The Finnish Innovation Fund Sitra released a report last year in which they concluded that a more circular economy could lead to deep emissions reductions from heavy industry: in an ambitious scenario, as much as 296 million tonnes CO2 per year in the EU by 2050 (out of 530 in total) and some 3.6 billion tonnes per year globally. The EU economy is accumulating large stocks of metals and plastics, and by 2050 could meet a large share of its need for these materials by recirculating what has already been produced: 75% of steel, 50% of aluminium, and 56% of plastics.
Achieving a truly circular economy requires a new way of approaching challenges related to raw materials. Unlike in a linear economy, in a circular economy, we need always to consider the whole chain – starting from the virgin raw material to its first use, possible second use, recycling and new life. Making this a reality requires a new way of thinking from all of us, from individuals all the way up to big corporations. We need to start thinking about the whole value chain, not only our own narrow part of it.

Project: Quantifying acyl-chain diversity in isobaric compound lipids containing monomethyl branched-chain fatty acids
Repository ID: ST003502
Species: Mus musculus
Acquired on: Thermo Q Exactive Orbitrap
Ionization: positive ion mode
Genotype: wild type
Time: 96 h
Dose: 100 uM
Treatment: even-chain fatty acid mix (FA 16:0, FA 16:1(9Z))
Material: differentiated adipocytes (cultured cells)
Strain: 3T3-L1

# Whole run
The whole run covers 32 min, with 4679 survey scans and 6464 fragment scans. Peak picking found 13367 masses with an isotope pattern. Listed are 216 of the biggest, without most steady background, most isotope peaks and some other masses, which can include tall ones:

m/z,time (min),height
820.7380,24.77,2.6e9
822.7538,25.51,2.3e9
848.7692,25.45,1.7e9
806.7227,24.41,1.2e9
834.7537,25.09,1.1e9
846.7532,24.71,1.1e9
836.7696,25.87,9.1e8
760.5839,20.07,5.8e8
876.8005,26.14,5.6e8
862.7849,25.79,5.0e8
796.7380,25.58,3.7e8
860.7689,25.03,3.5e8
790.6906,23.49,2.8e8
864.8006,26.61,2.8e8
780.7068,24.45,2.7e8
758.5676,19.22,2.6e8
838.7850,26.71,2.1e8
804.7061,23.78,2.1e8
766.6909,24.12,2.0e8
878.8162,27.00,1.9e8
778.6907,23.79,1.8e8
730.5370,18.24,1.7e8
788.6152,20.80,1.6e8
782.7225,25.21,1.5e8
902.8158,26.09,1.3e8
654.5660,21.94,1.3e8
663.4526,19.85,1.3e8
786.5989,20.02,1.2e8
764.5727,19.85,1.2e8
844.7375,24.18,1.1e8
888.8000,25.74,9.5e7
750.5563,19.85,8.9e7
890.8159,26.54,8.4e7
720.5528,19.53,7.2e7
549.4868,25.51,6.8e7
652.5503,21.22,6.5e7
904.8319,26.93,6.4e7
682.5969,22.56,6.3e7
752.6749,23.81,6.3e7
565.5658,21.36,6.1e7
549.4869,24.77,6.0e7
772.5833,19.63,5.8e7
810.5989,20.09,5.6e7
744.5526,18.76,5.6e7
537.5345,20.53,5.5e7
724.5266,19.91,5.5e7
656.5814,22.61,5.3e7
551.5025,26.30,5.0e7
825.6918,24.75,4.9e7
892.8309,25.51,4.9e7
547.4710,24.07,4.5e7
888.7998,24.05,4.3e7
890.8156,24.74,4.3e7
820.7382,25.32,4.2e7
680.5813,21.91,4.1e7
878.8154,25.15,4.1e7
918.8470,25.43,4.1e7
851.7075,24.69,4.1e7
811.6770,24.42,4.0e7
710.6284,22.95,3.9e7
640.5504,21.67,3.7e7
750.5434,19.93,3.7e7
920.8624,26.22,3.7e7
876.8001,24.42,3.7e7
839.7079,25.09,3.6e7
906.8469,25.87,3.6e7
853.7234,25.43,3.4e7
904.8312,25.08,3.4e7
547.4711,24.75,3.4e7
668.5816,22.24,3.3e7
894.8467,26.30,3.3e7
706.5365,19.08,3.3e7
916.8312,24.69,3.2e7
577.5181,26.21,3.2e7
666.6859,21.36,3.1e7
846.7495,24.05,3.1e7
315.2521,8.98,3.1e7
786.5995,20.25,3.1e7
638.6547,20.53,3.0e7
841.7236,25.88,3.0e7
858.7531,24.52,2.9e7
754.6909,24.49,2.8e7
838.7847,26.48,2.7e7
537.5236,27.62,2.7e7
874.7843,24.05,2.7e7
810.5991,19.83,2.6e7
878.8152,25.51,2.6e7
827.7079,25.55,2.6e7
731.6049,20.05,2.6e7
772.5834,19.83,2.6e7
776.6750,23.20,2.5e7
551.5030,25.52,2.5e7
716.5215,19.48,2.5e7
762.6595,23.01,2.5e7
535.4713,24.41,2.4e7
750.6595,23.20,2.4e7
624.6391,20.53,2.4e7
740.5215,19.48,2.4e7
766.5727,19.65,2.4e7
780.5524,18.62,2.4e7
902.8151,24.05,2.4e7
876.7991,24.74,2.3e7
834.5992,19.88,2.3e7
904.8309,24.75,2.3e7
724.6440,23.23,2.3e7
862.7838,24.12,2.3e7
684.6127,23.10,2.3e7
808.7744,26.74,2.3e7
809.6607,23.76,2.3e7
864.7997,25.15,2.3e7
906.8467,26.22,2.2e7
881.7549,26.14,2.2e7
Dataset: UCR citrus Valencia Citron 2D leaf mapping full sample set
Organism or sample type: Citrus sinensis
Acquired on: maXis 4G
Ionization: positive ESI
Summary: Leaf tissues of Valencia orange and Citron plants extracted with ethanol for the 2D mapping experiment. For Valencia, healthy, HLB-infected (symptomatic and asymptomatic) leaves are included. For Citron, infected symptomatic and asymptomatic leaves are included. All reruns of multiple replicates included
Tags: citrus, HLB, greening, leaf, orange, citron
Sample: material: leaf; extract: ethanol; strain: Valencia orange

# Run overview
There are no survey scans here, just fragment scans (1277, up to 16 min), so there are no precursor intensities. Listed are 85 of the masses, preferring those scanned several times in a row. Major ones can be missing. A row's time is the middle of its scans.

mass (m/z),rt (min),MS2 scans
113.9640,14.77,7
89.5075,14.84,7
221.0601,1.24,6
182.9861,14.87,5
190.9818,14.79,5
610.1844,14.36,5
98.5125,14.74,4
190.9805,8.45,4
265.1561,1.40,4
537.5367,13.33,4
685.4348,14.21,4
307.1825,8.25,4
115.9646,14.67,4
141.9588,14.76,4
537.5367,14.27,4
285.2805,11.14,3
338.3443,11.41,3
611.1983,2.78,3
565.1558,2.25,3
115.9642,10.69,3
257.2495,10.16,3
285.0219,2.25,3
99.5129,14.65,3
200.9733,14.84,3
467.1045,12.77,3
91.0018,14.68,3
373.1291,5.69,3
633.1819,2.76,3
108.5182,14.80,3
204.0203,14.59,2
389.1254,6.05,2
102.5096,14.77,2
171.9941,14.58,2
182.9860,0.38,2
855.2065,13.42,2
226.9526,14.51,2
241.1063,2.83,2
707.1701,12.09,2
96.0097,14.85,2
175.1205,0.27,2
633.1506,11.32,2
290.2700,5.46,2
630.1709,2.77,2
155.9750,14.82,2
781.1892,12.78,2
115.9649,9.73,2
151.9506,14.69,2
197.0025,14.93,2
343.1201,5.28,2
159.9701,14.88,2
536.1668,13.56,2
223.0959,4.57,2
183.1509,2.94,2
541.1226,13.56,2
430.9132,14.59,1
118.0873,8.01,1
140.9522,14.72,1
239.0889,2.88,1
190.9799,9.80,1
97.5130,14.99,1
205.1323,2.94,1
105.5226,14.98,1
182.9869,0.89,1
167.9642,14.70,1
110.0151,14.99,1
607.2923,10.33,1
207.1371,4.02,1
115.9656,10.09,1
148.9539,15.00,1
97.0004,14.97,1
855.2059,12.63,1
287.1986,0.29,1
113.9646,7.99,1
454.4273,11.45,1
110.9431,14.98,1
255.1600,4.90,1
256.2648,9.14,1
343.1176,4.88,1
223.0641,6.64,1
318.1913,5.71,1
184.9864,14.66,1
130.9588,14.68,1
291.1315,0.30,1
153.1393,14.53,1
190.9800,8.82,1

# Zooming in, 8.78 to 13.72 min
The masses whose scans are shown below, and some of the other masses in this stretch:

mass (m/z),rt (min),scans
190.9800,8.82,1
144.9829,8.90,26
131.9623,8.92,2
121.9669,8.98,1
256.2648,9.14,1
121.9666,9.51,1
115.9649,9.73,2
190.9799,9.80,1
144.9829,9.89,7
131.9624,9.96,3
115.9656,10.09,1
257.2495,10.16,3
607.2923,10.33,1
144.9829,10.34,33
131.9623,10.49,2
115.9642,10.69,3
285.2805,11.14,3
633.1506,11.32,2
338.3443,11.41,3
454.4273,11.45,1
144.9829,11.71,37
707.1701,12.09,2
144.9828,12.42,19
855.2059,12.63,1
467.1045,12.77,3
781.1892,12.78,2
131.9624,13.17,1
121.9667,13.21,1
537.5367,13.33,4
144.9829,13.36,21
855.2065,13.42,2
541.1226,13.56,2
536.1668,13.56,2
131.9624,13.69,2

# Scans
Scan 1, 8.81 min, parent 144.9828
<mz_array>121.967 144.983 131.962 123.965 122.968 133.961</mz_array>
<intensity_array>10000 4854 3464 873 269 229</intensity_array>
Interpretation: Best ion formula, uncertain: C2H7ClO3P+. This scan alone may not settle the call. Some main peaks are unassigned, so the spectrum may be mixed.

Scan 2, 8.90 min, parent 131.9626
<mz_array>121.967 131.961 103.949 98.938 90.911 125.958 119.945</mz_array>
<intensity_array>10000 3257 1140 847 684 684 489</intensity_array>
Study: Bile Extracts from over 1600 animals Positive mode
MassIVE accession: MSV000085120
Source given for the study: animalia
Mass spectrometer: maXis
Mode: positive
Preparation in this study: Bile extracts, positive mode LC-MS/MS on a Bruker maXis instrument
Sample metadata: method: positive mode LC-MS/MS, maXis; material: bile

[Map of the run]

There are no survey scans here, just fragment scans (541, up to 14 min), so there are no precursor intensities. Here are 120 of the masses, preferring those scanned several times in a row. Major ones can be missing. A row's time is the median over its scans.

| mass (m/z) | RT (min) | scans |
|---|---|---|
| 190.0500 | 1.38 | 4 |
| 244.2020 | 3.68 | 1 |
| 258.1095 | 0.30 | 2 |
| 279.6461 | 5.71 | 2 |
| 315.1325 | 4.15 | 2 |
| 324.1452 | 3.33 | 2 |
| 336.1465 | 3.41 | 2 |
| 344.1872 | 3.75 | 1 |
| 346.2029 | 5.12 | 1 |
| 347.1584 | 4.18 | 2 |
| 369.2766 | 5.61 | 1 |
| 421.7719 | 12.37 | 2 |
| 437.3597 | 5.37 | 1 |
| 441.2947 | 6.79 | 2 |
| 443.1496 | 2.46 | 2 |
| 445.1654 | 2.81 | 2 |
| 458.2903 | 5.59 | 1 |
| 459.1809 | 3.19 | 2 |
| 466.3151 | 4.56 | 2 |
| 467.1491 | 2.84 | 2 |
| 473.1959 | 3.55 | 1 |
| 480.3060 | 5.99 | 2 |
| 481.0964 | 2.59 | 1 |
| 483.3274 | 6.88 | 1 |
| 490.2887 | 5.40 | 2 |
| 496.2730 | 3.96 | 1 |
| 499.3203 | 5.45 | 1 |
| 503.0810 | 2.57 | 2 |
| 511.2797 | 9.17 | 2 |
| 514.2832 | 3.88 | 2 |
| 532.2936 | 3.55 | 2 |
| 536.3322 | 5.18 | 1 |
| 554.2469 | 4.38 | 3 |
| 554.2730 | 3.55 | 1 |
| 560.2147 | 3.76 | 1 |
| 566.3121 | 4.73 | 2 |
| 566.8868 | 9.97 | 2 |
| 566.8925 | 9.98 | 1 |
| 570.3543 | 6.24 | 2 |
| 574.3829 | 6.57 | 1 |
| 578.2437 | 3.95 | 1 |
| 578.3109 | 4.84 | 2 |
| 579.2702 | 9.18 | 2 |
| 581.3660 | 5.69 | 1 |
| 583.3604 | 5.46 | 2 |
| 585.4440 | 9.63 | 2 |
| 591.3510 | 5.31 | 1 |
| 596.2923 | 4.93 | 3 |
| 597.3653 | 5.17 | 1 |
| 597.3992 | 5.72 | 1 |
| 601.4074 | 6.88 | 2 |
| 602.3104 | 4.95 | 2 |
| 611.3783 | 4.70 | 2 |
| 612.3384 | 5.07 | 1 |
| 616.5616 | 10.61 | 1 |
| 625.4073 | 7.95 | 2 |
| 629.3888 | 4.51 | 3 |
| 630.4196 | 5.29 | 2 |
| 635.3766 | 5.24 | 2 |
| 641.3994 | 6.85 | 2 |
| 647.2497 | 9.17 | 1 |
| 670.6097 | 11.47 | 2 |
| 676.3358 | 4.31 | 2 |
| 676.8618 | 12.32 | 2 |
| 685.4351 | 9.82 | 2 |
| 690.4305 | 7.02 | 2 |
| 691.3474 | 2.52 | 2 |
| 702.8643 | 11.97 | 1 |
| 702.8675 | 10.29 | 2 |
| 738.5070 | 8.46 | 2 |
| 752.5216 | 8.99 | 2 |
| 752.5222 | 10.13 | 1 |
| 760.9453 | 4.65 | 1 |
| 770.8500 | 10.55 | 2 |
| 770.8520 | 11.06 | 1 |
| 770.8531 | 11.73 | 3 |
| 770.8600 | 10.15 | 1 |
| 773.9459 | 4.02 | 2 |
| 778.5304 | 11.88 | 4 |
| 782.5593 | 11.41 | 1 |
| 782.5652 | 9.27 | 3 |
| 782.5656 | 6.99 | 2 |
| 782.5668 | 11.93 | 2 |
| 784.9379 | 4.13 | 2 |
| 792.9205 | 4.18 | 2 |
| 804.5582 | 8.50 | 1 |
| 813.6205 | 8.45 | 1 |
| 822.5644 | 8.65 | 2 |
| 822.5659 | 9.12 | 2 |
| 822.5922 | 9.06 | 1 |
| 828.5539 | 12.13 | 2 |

Making products and packaging reusable and recyclable is something that must be considered already in the design phase; that, in fact, is when the recyclability is actually determined. What collection systems will be available, and for what kinds of treatment? Local conditions may vary and should also be taken into account. To promote circularity, raw materials from the most sustainable sources must be considered – and these include materials that are waste-based and bio-based.
Plastic is a great example of a material that really holds its value. Born as a side stream of oil refining, plastic is in many ways a superior material: durable, light-weight, easily moulded into all shapes and available in every colour. After one use, plastic packaging and products can have a second or even up to ten new lives as new products and packaging.